Morgan: I bit into the study of the Urantia Papers for quite a few years, and I was really heavily into it. I read the Bible, all of the Urantia Book, all the philosophy, wanting to seek something beyond mortal and beyond Earth. In the reading of that, lately, like within the last 20 years or so, I’ve really gotten into the concept of the Garden of Eden, which actually was on Earth. I don’t know where for sure, but I have an idea. And the first Garden of Eden had a default, and they were expelled from the First Garden. This was a necessity. Once they were out of the First Garden, they formed the Second Garden of Eden, which we now know is Iraq, basically. In Mesopotamia, between the Tygris and Euphrates Rivers; that’s what they call the Cradle of Civilization. And I kind of think that’s where the Second Garden was. That’s been quite a few years, maybe 35,000 or so. So a lot has been lost of the real history of our planet. Because of various things that have quarantined us and kept us out of contact with our celestial administration; namely Jesus Christ, and his Father, the one and only God. So getting back to the Third Garden, I thought well, I’m really kind of into that and I wanted to make a nursery for musicians. It would be like a garden where you grow plants. I had a nursery years ago where I grew stuff, and I called it the Third Garden, ‘cause I was a landscaper. I’d rescue a plant that would be torn out, then I’d take it out and transplant it. After about four years, I had a yard-sale and made about $2,000. I had hundreds of one-gallon, five-gallon, 15-gallon palm trees that I had kept and moved every time I moved. Then I started back into music, and it just came right into the studio. Well, it’s the Third Garden.
It’s all about being positive?
Morgan: It’s good, because it’s all about finding a purpose. We all have a purpose, and finding purpose is a hard thing. When you’ve got it down, you go, ‘I think I know what I want to do,’ and then all of a sudden it’s something else. Your attention goes here, goes there. I’ve been a contractor, builder, craftsman most of my life, and musician on the side, for 20 years. Then I decided to really get into it, and I’m hoping that it will evolve into something where I can make a living the rest of my life.
It’s difficult finding that balance.
Morgan: Well, you gotta have a little bit of money. You gotta be able to have your home, your studio, your livelihood, hopefully be able to pay all the bills, and do something you love. If you’re doing something you love, it’s more fulfilling. And music is fun, deep fun. I mean, you can have fun watching television, but deep fun is what really counts. Having that deep fun of being able to create something that is in your head, taking it from your thought, through your body and your fingertips, or your voice, and there you go—you created something. Something that will probably stay with us for eternity, hopefully.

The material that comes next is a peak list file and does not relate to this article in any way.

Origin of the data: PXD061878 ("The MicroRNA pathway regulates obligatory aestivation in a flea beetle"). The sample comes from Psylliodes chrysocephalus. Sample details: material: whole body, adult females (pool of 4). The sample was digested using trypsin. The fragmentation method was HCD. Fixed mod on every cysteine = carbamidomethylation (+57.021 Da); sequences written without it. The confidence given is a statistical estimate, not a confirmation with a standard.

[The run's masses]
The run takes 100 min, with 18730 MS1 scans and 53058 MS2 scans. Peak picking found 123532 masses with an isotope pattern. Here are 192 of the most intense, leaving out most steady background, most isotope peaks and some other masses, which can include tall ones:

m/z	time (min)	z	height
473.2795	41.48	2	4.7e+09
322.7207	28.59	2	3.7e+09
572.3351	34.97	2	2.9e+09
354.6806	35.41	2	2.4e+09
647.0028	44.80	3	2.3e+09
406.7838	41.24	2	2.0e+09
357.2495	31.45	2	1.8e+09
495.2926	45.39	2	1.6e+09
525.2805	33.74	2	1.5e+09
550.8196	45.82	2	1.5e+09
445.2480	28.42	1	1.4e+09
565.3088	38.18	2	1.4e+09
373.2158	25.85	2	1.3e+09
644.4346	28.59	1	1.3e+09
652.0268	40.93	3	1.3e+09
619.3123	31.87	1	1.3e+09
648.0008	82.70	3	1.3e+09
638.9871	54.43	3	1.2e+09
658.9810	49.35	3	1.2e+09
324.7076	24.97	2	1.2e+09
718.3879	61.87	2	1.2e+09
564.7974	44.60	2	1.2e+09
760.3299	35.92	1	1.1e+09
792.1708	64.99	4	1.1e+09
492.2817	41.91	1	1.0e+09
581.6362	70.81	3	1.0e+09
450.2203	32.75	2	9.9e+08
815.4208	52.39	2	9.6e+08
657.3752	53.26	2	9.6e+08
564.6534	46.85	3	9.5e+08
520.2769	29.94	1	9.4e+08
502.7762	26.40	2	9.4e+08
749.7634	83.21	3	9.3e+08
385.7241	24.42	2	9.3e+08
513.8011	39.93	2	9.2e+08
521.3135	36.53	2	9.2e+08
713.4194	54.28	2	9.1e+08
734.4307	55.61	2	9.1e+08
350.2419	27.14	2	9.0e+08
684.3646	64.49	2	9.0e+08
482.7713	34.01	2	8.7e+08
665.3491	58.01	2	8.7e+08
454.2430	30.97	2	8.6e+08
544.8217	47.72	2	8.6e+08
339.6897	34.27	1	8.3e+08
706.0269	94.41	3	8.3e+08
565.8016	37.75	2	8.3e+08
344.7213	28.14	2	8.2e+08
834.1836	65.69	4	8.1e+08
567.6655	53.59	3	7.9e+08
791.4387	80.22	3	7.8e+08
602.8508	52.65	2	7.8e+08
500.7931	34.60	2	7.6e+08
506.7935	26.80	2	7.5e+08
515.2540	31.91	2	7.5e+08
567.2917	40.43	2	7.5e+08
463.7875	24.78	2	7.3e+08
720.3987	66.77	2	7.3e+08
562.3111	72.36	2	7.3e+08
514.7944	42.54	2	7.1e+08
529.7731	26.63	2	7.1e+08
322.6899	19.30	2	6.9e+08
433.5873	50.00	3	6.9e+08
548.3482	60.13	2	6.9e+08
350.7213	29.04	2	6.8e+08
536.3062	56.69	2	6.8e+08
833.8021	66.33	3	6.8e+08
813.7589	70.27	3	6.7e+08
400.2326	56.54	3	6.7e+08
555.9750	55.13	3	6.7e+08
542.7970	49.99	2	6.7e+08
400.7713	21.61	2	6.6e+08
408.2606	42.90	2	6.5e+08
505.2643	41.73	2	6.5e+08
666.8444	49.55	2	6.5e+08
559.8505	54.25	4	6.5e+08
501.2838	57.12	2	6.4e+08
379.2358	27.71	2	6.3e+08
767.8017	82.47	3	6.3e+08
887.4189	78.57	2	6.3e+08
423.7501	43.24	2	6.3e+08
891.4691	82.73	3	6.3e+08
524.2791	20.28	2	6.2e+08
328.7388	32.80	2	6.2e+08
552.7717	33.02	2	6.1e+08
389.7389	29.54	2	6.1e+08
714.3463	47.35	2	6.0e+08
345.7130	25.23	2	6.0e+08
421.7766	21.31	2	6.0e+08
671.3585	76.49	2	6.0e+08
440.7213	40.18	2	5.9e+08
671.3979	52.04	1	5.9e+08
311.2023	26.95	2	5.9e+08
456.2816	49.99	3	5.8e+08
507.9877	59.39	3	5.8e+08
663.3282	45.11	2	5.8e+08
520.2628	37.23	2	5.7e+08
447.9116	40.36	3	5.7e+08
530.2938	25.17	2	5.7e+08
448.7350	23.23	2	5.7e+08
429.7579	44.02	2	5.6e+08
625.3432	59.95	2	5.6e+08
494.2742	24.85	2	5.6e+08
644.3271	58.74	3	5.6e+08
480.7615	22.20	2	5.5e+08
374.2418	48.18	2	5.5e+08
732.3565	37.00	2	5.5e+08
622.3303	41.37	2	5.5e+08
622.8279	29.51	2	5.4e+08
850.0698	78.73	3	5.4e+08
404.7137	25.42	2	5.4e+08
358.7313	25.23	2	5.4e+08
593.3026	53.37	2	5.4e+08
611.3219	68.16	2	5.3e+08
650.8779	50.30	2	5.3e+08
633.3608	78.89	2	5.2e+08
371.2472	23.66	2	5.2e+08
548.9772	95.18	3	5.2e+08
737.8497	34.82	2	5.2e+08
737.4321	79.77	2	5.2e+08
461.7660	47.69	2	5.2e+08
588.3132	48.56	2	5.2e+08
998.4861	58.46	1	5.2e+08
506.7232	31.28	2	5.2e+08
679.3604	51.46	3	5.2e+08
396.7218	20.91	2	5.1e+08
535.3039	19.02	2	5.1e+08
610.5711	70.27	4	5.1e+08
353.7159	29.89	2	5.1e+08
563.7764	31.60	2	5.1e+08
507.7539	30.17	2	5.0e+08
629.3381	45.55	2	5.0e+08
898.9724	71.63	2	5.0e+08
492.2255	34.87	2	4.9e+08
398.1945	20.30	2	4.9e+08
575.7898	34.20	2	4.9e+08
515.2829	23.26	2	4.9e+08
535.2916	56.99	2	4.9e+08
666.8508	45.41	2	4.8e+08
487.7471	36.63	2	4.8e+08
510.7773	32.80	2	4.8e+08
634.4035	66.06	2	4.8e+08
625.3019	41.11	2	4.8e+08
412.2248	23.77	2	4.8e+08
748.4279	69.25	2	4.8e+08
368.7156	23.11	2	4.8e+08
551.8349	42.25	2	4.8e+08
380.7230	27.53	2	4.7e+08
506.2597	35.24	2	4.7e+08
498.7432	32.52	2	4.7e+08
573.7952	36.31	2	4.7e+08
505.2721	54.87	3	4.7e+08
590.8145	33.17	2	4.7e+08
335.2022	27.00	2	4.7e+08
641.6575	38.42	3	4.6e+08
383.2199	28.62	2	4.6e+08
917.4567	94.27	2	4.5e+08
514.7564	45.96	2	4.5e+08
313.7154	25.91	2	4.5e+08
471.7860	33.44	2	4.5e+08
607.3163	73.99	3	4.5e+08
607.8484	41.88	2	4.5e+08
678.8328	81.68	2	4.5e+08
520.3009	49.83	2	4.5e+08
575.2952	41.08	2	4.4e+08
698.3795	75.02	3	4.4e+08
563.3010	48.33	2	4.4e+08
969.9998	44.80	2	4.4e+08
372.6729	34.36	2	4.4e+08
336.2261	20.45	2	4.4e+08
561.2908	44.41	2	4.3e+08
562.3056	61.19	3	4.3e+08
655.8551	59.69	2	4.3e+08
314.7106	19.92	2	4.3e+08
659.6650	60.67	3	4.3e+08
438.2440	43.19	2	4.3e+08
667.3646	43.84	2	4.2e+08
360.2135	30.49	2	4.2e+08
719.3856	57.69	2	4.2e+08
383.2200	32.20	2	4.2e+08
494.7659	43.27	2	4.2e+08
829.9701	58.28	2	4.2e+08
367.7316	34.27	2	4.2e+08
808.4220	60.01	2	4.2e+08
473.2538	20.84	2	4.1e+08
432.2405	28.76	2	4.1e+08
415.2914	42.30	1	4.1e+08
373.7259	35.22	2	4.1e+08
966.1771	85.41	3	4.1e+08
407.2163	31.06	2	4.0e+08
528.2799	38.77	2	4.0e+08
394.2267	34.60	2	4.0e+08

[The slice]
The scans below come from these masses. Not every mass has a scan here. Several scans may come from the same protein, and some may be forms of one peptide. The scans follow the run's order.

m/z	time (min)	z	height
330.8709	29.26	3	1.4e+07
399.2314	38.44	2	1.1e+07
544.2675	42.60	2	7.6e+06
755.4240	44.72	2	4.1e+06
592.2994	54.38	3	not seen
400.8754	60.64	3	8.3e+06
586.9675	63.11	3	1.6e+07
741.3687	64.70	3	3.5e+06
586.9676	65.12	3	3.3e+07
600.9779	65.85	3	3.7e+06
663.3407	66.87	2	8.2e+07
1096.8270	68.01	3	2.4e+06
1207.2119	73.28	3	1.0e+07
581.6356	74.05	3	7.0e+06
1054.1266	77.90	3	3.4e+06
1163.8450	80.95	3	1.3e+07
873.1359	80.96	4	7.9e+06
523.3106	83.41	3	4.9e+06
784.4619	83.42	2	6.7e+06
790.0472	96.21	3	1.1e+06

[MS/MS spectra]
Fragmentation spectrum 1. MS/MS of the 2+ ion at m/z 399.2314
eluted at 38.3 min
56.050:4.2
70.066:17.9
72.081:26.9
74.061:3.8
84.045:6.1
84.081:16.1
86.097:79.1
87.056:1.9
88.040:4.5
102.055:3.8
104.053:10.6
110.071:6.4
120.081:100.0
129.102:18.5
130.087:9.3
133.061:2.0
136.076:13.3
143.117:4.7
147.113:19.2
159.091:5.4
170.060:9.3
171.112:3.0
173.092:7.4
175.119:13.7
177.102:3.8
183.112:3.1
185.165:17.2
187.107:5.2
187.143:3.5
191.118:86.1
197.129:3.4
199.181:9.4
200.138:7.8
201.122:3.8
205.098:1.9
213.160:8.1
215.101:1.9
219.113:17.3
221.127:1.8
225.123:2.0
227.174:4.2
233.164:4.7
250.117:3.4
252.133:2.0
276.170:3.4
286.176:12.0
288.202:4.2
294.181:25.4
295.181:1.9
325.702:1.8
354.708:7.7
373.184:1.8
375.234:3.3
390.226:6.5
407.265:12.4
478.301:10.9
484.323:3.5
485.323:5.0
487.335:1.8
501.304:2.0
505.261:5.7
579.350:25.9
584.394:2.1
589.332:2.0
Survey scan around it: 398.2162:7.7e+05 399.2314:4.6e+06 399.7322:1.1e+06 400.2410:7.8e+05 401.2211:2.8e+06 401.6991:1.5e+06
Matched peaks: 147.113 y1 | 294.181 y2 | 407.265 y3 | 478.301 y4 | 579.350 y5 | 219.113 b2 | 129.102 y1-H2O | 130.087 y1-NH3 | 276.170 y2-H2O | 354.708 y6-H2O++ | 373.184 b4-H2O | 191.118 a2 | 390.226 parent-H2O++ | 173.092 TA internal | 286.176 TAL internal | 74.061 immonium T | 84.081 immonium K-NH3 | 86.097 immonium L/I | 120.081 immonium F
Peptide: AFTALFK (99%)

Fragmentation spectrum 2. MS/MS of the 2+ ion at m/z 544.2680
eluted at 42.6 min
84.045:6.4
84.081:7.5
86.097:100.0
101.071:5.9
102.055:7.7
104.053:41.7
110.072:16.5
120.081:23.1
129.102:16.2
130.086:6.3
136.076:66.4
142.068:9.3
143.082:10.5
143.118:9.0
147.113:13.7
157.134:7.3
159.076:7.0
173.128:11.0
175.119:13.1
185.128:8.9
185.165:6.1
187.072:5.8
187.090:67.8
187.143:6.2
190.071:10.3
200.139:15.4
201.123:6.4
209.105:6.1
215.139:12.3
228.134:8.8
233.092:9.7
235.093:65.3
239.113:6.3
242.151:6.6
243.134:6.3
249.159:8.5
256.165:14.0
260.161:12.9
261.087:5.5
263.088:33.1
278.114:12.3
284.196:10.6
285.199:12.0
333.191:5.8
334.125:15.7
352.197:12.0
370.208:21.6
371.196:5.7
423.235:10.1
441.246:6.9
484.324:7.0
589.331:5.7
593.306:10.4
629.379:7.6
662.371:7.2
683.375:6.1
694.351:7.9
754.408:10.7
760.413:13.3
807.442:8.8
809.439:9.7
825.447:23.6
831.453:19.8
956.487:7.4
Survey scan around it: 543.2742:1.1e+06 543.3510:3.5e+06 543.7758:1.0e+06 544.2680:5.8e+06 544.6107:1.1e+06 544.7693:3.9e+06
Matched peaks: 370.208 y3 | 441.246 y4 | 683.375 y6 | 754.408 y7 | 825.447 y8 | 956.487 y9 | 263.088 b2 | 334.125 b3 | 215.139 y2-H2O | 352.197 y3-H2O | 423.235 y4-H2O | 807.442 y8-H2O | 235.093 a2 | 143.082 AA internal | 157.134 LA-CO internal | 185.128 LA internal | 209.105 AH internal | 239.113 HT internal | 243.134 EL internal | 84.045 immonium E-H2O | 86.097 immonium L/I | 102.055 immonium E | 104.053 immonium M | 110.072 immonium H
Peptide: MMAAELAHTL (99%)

So many younger people don’t understand what it is to make something. Meaning, deconstruct something in their head, and then produce it in a physical state. How do you feel about that?
Morgan: Imagination. Put your imagination to work, for good things. We all have big imaginations and if you can make your visions become a reality, that’s more deep fun. And that’s really the essence of finding your purpose in the mortal life here. We have many more lives to go through. I feel that each individual personality in the universe goes on for eternity. That’s forever, you say. So what are we going to be doing for all of eternity, what do we do? Well, we’re going to find out once we leave this planet, go to heaven, start learning what path to take, and what that path actually is. It could be, someday, an eon into your personal life, you might be helping another Jesus Christ construct a universe and planets. It’s limitless, because there is so much out there. It goes on forever. Maybe we might get bored. I kind of doubt it though, because you imagine waking up on the other side, it’s like, ‘Whooaaa.’
Perhaps city people don’t recognize that life is much bigger because it is too bright to see all the stars at night. I think that tends to make people feel small in comparison to the bigger picture.
Morgan: Daily lives, it takes a lot of energy, and you have all your priorities. But on the side, there should be something where you collect spiritual capital. You’re trying to make money to live, and maybe have some for retirement, so you need to do the same with your spirit. Learn it, think it, find out what feels best, practice it. You don’t have to go out and spew it all over and make people feel uncomfortable, because it’s all about you, the personal, and the individuality of each personal mortal, throughout all of the universe. I have no doubt that there are more mortals out there in the universe, and they’re not that far away, and they have the same purpose we do. I always get a kick out of sci-fi movies. They portray aliens as these incredible, gory, unbelievable monsters that the imagination can think up. But I think if we ever really do find out about how other planets are, it’s going to be basically the same type of life. We’re going to be inherently created in the image of God. Everybody’s the same—well not the same, because environments will create different types of species, but it will be inherently similar. Carbon-based units with water. If we find life, they could be similar to ours, and not these green, ugly, amoeba-type looking creatures that suck your blood. The imagination is a great thing to have. We all have a destiny, but it’s more important to find your purpose, and you can think, ‘Well mine is to have kids, or not have kids and help others, enlighten everyone with my music.’ A lot of kids, and even adults, get impatient. They want things too fast, and then never achieve them.
What’s your plan now? How many bands are you working with these days?
Morgan: There’s an average of five bands that are pretty regular, and there are a couple more here and there that are semi-regular. I’ve been getting a lot of people calling about recording, and people want to know how much, and what do we do? It’s tough to say how much, so I just go by the hour. So I’ll have people come in and record for three hours, and sometimes they can’t make it all the way through one take. That’s when I started telling people to come in and rehearse, I can listen, and when you play the song through, then we’ll record you. So a lot of people call and but then they lose interest, or they’re not together enough. You gotta think, well I’d love to do it, but I’ve gotta make money, how do I make money? And it could be from the production-side. I never made any money being a musician. But being a technician and a sound-man, I’m doing pretty good.